Your response is a red herring. This wasn’t intended to be a measurement. It’s an observation that anyone can make looking at mountains, ceteris paribus. You’re getting off track on this discussion, and you’re sounding like a partisan rather than one who interested in getting to relevant facts and observations.

Again, you’re sounding like a partisan rather than one offering carefully reasoned argument. Are you telling me(us) that the old earth explanation has no non-natural requirements to explain it? How many millenia did plants live (created “day” 3) without sunlight (created “day” 4)? Which land plants lived without light from the sun?


(James McKay) #475

I really don’t think there’s anything that I can say in response to someone who thinks that talking about measurement is “partisan” and “taking sides.” I might as well go and play chess with a pigeon.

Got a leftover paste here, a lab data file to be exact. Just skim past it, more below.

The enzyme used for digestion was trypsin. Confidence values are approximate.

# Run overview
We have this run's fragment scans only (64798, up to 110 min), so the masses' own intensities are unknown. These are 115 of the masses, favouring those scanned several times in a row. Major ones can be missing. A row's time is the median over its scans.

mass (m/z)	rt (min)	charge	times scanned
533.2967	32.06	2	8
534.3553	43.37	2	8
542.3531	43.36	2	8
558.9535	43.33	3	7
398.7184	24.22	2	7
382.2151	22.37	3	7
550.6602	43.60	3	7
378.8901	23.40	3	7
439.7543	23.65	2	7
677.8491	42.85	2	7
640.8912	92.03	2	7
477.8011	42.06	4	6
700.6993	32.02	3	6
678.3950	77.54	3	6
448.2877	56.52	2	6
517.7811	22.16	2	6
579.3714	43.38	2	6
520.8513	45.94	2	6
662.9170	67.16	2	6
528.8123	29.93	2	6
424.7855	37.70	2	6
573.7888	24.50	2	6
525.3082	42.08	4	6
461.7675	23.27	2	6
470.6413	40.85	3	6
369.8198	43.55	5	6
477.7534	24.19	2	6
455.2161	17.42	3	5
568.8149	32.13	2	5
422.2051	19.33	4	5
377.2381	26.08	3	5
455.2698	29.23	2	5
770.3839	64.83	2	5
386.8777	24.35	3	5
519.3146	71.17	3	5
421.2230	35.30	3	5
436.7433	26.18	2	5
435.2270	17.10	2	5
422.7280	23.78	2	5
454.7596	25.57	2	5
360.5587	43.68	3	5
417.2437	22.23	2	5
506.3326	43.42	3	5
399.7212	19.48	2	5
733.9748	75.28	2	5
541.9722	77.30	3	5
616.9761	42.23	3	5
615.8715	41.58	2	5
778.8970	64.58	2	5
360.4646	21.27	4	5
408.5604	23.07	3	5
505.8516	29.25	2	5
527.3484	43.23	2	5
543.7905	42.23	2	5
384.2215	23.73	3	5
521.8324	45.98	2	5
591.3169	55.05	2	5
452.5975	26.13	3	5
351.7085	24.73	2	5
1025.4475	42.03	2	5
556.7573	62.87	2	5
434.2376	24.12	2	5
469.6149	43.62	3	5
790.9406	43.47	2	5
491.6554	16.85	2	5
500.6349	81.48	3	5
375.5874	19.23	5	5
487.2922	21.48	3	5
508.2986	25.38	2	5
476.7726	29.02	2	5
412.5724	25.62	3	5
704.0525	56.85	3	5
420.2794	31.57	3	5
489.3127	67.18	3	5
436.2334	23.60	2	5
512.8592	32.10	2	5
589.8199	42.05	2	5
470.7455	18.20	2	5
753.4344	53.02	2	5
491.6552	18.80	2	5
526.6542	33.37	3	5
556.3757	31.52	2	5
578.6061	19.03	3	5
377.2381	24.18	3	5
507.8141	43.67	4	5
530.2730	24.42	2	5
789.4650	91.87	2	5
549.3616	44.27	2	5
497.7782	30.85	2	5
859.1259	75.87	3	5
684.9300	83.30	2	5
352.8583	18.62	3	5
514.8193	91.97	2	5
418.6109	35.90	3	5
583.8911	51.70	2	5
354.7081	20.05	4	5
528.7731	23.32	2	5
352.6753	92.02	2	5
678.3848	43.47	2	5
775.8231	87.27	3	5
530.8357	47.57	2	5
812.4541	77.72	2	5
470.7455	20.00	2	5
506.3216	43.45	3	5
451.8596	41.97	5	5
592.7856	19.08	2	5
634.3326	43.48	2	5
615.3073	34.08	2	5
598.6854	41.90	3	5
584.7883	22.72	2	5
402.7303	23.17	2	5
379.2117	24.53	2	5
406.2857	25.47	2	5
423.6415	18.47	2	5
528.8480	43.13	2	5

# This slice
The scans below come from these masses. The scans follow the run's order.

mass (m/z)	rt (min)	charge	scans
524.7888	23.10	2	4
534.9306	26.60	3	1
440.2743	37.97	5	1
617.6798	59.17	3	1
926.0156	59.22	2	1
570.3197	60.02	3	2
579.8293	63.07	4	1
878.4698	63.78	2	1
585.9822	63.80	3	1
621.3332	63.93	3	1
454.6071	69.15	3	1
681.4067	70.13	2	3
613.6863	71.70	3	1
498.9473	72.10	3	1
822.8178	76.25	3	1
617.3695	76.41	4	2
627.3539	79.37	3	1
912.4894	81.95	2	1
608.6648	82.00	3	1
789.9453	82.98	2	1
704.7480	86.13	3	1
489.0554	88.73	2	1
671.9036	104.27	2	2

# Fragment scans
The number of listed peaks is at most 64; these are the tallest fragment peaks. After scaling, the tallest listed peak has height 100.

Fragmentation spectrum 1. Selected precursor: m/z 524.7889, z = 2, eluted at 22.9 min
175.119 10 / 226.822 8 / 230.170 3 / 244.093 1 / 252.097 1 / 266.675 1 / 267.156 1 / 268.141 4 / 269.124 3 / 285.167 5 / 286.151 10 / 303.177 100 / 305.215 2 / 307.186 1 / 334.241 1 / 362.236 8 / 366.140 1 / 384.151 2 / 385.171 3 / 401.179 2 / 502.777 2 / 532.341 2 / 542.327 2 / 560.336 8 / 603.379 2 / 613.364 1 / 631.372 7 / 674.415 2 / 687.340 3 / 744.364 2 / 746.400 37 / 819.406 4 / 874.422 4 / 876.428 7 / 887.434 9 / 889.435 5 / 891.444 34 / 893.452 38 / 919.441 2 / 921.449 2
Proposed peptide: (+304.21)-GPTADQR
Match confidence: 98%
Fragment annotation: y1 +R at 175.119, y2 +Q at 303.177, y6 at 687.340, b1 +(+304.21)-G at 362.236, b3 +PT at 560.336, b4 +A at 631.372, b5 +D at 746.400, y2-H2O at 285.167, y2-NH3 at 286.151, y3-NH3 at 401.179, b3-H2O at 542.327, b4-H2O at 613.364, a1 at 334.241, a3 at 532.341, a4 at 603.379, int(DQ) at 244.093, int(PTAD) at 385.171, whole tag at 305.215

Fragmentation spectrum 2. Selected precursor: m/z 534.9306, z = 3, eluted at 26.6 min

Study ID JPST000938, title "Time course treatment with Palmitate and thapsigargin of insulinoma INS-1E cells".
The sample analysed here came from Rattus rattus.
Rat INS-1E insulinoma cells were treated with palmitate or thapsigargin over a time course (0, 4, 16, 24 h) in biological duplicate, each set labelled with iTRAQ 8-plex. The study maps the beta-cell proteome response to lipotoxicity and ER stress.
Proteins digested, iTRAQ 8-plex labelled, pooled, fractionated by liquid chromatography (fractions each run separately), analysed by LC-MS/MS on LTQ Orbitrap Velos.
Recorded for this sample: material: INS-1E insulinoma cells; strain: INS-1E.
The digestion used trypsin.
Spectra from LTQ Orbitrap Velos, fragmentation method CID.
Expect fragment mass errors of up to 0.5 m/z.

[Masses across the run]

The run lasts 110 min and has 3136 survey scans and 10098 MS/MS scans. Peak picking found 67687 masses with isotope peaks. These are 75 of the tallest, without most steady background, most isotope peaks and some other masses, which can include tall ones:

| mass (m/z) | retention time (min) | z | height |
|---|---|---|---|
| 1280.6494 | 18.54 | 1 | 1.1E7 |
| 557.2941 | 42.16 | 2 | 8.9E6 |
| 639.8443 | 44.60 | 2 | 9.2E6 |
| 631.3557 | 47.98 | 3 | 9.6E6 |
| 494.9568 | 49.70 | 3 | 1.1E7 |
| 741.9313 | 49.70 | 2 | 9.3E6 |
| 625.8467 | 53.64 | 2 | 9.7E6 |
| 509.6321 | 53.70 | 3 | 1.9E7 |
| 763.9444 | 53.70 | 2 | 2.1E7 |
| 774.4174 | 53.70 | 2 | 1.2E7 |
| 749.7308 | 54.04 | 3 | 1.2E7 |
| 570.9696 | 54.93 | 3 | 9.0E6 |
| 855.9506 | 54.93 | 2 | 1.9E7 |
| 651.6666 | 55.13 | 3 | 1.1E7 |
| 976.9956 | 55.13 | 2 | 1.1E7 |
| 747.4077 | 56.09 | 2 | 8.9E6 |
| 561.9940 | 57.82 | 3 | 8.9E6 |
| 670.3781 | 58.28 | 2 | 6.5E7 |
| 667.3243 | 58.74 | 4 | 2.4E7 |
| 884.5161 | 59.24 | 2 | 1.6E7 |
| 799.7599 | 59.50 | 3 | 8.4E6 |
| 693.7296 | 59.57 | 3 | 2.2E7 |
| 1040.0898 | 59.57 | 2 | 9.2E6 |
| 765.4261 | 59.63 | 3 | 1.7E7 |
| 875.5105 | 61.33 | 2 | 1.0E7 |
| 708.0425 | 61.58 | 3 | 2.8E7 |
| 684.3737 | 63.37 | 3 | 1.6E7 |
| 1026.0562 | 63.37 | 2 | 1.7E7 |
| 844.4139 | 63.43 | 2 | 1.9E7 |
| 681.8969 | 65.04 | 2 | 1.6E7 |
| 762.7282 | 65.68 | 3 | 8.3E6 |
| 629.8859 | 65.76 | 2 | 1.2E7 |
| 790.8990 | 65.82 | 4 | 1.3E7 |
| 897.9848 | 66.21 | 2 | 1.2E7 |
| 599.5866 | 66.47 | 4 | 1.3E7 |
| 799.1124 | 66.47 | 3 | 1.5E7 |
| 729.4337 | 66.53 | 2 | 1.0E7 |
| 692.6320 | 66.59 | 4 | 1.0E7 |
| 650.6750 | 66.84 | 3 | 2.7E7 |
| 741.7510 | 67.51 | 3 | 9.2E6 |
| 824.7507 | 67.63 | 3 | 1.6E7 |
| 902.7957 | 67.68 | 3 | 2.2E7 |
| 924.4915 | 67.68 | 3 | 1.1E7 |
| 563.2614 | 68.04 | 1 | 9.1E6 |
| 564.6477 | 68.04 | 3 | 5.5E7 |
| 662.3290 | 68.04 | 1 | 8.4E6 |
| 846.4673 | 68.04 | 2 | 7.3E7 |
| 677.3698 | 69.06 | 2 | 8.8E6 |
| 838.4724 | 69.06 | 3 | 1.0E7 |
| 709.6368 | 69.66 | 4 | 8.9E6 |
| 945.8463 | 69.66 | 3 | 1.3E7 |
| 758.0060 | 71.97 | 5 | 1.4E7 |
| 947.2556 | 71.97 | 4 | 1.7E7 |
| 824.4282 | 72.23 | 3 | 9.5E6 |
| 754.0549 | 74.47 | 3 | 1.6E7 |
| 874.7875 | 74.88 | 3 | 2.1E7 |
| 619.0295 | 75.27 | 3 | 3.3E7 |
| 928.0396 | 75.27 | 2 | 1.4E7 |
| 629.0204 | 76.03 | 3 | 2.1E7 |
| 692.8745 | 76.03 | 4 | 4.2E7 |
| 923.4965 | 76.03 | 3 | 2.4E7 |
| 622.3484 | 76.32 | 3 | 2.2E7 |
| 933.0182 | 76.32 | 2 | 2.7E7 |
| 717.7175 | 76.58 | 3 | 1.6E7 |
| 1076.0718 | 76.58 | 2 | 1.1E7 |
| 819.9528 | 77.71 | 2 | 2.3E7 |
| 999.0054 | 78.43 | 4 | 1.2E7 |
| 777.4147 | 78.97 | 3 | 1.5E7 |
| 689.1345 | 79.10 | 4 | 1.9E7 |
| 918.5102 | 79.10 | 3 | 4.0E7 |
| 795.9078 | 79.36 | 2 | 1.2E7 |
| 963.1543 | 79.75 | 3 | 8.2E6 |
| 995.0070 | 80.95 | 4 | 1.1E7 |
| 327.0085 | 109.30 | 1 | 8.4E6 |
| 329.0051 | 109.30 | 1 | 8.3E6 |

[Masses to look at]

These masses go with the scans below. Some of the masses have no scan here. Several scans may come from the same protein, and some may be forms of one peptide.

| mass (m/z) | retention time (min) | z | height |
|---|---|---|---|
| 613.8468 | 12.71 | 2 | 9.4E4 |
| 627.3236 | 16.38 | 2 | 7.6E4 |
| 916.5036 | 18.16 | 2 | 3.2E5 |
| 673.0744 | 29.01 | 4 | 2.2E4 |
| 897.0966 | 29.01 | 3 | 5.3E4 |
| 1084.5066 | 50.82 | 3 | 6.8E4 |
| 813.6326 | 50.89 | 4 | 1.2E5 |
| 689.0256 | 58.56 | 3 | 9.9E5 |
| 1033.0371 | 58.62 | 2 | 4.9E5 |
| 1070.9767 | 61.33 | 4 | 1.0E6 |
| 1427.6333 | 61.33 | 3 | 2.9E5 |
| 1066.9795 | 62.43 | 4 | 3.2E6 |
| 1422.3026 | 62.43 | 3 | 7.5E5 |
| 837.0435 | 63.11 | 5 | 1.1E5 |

(Raymond Isbell) #476

I read your material, and all I can conclude is that you don’t agree with them. You offer unproven counter arguments to support your position, and what really comes across is that you’re super partisan.

I think a better approach would be lay out the issue clearly, show the YEC evidence and support, and then do the same for your view, i.e., show the OEC evidence and support. Be sure to identify the weaknesses on both sides and suggest a constructive way forward to resolve. Instead, you condemn them for being dishonest, etc. They’re not dishonest just because they have a different view than you do. If there’s a disagreement over an issue, analyze their thinking and present an argument why you think their wrong. Don’t impugn their motives. When I see someone attacking the motives of others, I see it as a sign that they are short on evidence and must resort to ad hominem strategies. Am I wrong?